The New Testament routinely counsels us to lead quiet and peaceable lives, to love neighbors and act justly, to be prepared to die for the sake of the Gospel. This vision of “publicity” is culturally disfavored. But it is precisely the sort of citizenship Jesus calls his followers to: not a citizenship of bombast, antagonism, co-option, or competition, but of lowliness, friendship, diligence, honesty, peace, and righteousness. This humbler citizenship accepts that rejection, not recognition will be the reward of those who follow Jesus. For good examples on prophetic witness see David Walker’s Appeal to Colored People and Bonhoeffer’s Discipleship.

A distinctly theological conception of citizenship transcends any urgent, over-realized politics, and so rejects the cynicism and naiveté of our moment. Christian political theology begins from the fact of Christ’s regency and proceeds in steps to understand what this means for his people wherever they are found. Understanding what it means to be a political people under the cross clarifies the church’s witness. The church is a people whose allegiance to the Triune God should never be made ambiguous by its other commitments or aspirations. Its first allegiance questions and prioritizes all others. In fact, it is precisely through this absolute allegiance to God that the church receives its identity and purpose.

The implications of this allegiance are deep and wide-ranging, yet the Church’s witness will be clear not because it has devoted its energies to particular political personalities, to consolidating influence, or to “winning,” but because it is faithful and obedient to the revelation of God in Christ. So put not your trust in princes, reminds the psalmist, in whom there is no help, for happy is he that has the God of Jacob for his help, whose hope is in the Lord his God. (Ps. 146:3-5)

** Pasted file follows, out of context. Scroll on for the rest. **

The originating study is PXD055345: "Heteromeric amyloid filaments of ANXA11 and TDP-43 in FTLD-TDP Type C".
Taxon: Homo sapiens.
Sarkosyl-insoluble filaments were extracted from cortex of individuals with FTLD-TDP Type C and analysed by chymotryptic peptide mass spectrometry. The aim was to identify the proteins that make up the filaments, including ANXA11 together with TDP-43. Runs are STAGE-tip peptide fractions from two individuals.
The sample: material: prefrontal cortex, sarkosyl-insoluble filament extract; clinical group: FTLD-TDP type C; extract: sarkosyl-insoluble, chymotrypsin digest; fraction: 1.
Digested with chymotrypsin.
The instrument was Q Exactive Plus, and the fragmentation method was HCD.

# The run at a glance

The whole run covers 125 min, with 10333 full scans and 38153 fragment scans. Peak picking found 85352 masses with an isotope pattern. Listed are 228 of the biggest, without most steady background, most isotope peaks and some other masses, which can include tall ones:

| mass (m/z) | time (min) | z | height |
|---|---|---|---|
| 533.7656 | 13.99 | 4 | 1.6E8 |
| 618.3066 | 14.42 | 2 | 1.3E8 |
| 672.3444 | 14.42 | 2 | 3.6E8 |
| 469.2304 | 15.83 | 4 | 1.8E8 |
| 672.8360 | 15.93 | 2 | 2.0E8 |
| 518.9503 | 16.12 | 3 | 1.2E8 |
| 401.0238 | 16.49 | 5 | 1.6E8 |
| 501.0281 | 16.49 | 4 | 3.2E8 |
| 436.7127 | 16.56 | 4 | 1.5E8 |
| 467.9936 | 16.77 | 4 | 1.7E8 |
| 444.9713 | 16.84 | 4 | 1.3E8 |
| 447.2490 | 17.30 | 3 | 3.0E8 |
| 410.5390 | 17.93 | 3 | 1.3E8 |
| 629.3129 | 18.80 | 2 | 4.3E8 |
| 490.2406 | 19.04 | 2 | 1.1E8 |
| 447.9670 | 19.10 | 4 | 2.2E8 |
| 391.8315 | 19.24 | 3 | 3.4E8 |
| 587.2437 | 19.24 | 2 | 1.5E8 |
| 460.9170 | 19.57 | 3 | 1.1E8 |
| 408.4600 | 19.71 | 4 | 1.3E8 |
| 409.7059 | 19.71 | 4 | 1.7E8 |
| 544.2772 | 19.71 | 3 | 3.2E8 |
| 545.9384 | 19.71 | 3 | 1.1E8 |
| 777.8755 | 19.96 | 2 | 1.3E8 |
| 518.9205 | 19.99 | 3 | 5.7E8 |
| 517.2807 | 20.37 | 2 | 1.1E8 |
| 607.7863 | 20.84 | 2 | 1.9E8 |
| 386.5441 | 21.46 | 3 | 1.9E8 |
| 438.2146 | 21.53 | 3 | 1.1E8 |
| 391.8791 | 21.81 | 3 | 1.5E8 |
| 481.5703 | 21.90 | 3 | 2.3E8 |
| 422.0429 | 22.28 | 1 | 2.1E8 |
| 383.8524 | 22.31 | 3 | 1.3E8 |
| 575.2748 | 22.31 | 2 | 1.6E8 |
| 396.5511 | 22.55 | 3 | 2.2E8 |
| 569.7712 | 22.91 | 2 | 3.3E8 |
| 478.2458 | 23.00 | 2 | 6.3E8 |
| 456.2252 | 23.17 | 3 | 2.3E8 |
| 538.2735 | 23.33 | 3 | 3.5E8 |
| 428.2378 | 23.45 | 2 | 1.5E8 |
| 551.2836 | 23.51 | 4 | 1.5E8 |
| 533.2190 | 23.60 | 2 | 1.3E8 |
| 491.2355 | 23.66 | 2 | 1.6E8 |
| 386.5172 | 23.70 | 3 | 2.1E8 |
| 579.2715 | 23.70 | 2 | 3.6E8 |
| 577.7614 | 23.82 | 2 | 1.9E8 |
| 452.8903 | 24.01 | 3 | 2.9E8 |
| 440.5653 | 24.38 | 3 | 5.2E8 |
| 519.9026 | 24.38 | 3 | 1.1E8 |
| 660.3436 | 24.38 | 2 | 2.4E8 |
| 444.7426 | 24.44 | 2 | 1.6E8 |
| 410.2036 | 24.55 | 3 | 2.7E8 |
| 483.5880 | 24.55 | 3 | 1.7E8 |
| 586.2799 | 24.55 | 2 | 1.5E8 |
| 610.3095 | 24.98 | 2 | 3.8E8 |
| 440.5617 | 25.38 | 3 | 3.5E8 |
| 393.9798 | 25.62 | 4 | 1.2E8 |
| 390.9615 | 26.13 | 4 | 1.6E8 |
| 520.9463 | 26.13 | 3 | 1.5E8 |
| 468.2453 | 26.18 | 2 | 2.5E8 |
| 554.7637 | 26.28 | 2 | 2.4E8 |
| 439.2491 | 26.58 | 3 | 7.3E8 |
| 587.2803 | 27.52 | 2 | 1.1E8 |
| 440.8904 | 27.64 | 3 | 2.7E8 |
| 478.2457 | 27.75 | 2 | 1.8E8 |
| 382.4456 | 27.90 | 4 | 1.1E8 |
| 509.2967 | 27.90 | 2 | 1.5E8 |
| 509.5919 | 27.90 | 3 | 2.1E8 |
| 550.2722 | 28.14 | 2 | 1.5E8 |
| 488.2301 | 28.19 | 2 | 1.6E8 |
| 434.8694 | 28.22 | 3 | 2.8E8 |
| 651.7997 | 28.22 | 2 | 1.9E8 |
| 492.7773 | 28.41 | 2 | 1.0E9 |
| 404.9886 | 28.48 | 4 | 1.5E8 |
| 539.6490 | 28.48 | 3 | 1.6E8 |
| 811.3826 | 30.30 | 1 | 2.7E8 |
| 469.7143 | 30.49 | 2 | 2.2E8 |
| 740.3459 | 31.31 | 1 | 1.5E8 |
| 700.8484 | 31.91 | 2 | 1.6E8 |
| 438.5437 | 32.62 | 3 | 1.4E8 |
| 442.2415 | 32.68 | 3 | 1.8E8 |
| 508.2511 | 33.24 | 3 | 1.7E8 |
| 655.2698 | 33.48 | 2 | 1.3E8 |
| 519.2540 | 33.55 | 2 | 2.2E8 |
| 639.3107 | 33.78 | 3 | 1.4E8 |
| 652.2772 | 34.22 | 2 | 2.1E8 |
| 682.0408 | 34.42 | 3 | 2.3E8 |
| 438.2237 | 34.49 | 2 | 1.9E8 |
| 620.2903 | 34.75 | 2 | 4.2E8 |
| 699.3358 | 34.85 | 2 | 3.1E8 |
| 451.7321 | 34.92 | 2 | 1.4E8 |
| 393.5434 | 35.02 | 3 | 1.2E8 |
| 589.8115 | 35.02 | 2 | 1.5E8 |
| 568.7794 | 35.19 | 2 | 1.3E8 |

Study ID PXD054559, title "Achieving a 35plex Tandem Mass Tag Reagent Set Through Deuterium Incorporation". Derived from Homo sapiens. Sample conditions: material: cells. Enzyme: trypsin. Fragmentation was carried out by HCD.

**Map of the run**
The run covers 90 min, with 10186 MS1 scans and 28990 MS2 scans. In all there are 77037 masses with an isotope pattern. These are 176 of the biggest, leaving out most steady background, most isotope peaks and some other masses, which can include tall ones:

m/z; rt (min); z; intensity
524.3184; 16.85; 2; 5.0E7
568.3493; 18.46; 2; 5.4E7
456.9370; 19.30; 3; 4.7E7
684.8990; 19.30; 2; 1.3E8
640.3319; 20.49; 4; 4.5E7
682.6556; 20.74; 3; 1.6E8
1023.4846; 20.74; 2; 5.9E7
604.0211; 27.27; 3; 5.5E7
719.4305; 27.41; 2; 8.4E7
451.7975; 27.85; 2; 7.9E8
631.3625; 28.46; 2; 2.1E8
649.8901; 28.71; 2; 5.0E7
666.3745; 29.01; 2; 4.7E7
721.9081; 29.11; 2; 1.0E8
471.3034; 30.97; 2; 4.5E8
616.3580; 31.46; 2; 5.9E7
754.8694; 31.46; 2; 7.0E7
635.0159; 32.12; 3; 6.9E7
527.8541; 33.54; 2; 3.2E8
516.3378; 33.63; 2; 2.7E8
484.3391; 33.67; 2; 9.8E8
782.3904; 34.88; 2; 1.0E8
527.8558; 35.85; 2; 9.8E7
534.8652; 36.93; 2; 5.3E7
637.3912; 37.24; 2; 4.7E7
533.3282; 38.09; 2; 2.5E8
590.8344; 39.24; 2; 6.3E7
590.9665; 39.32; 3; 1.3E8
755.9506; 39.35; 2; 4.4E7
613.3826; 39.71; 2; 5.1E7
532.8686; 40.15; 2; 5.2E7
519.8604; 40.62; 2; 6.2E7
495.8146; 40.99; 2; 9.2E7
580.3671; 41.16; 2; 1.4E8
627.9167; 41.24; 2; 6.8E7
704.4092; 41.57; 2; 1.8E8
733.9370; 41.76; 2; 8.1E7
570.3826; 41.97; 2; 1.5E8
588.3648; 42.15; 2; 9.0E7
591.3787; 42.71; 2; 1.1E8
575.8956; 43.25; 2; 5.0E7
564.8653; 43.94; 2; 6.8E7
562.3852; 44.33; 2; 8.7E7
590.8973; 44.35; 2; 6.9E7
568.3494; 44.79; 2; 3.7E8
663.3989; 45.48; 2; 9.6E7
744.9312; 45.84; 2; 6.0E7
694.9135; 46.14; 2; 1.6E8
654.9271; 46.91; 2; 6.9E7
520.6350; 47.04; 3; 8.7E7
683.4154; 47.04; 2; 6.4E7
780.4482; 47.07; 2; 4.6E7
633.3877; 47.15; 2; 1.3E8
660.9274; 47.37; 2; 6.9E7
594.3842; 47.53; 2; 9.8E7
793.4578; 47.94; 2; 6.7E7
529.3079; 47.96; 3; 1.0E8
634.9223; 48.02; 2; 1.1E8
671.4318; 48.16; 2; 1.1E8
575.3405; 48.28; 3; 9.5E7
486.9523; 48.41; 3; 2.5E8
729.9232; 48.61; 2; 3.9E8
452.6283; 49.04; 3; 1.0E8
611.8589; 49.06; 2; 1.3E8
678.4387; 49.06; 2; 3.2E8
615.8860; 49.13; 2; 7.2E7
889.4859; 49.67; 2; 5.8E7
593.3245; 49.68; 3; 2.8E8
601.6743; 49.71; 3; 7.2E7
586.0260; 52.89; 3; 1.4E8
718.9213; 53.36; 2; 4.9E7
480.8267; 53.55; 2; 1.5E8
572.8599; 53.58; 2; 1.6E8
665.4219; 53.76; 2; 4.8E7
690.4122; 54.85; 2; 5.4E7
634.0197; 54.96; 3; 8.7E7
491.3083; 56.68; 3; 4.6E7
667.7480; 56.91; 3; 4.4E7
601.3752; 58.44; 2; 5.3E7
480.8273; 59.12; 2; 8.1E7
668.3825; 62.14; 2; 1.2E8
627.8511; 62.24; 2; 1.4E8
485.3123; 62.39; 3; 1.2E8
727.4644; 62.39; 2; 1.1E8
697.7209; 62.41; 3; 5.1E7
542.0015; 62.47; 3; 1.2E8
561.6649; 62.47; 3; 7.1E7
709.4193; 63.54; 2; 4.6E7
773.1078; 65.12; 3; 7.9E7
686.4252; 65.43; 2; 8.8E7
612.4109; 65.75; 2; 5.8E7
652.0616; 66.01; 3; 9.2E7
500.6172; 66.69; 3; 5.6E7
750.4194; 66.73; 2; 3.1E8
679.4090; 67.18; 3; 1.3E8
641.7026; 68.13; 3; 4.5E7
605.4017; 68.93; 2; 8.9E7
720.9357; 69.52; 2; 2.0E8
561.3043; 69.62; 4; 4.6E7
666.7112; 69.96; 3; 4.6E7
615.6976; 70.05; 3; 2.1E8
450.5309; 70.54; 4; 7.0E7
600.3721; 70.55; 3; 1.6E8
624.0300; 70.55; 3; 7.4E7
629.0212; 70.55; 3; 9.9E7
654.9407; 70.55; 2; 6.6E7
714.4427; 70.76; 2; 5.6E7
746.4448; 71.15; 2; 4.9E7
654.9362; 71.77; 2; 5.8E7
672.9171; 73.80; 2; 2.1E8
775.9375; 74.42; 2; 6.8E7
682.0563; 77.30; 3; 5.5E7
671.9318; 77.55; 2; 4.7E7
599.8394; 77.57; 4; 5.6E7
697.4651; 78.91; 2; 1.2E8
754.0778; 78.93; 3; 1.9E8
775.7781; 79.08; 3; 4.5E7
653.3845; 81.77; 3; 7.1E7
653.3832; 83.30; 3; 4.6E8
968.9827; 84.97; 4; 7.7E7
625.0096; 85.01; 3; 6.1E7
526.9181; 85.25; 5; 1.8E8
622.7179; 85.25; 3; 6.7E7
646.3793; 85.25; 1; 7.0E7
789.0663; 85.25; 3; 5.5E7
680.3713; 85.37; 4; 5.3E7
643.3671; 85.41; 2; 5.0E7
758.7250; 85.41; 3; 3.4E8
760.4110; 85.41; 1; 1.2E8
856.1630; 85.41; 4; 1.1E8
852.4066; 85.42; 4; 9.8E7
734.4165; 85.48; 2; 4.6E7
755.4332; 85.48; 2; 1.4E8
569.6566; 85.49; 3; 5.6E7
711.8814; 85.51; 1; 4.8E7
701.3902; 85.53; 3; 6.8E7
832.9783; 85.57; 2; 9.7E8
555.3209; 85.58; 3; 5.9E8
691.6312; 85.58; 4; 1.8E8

Posted by Matthew Arbo

Dr. Matthew Arbo is the Jewell and Joe L. Huitt Assistant Professor of Theological Studies and Director of the Center for Faith and Public Life at Oklahoma Baptist University. Arbo is the author of Political Vanity: Adam Ferguson on the Moral Tensions of Early Capitalism (Fortress Press, 2014) and, more recently, Walking Through Infertility: Biblical, Theological, and Moral Counsel for those who are Struggling (Crossway, 2018). His essays and articles on wide-ranging moral and political questions appear in several edited volumes and top-tier journals, including Political Theology, Studies in Christian Ethics, and the Evangelical Review of Society and Politics. Arbo is an active participant in the scholarly community, contributing as an invited panelist or presenter for conferences at Princeton University, University of Notre Dame, and Tyndale House (Cambridge), among others. He is a member of the American Academy of Religion, Society of Christian Ethics, and Evangelical Theological Society. Dr. Arbo is an appointed Research Fellow in Christian Ethics for the Ethics and Religious Liberty Commission. Arbo's wife, Ashli, is an attorney and together they have two sons, Henry and James. The Arbo family are members of Frontline Church, Oklahoma City, where Matthew also serves as an elder.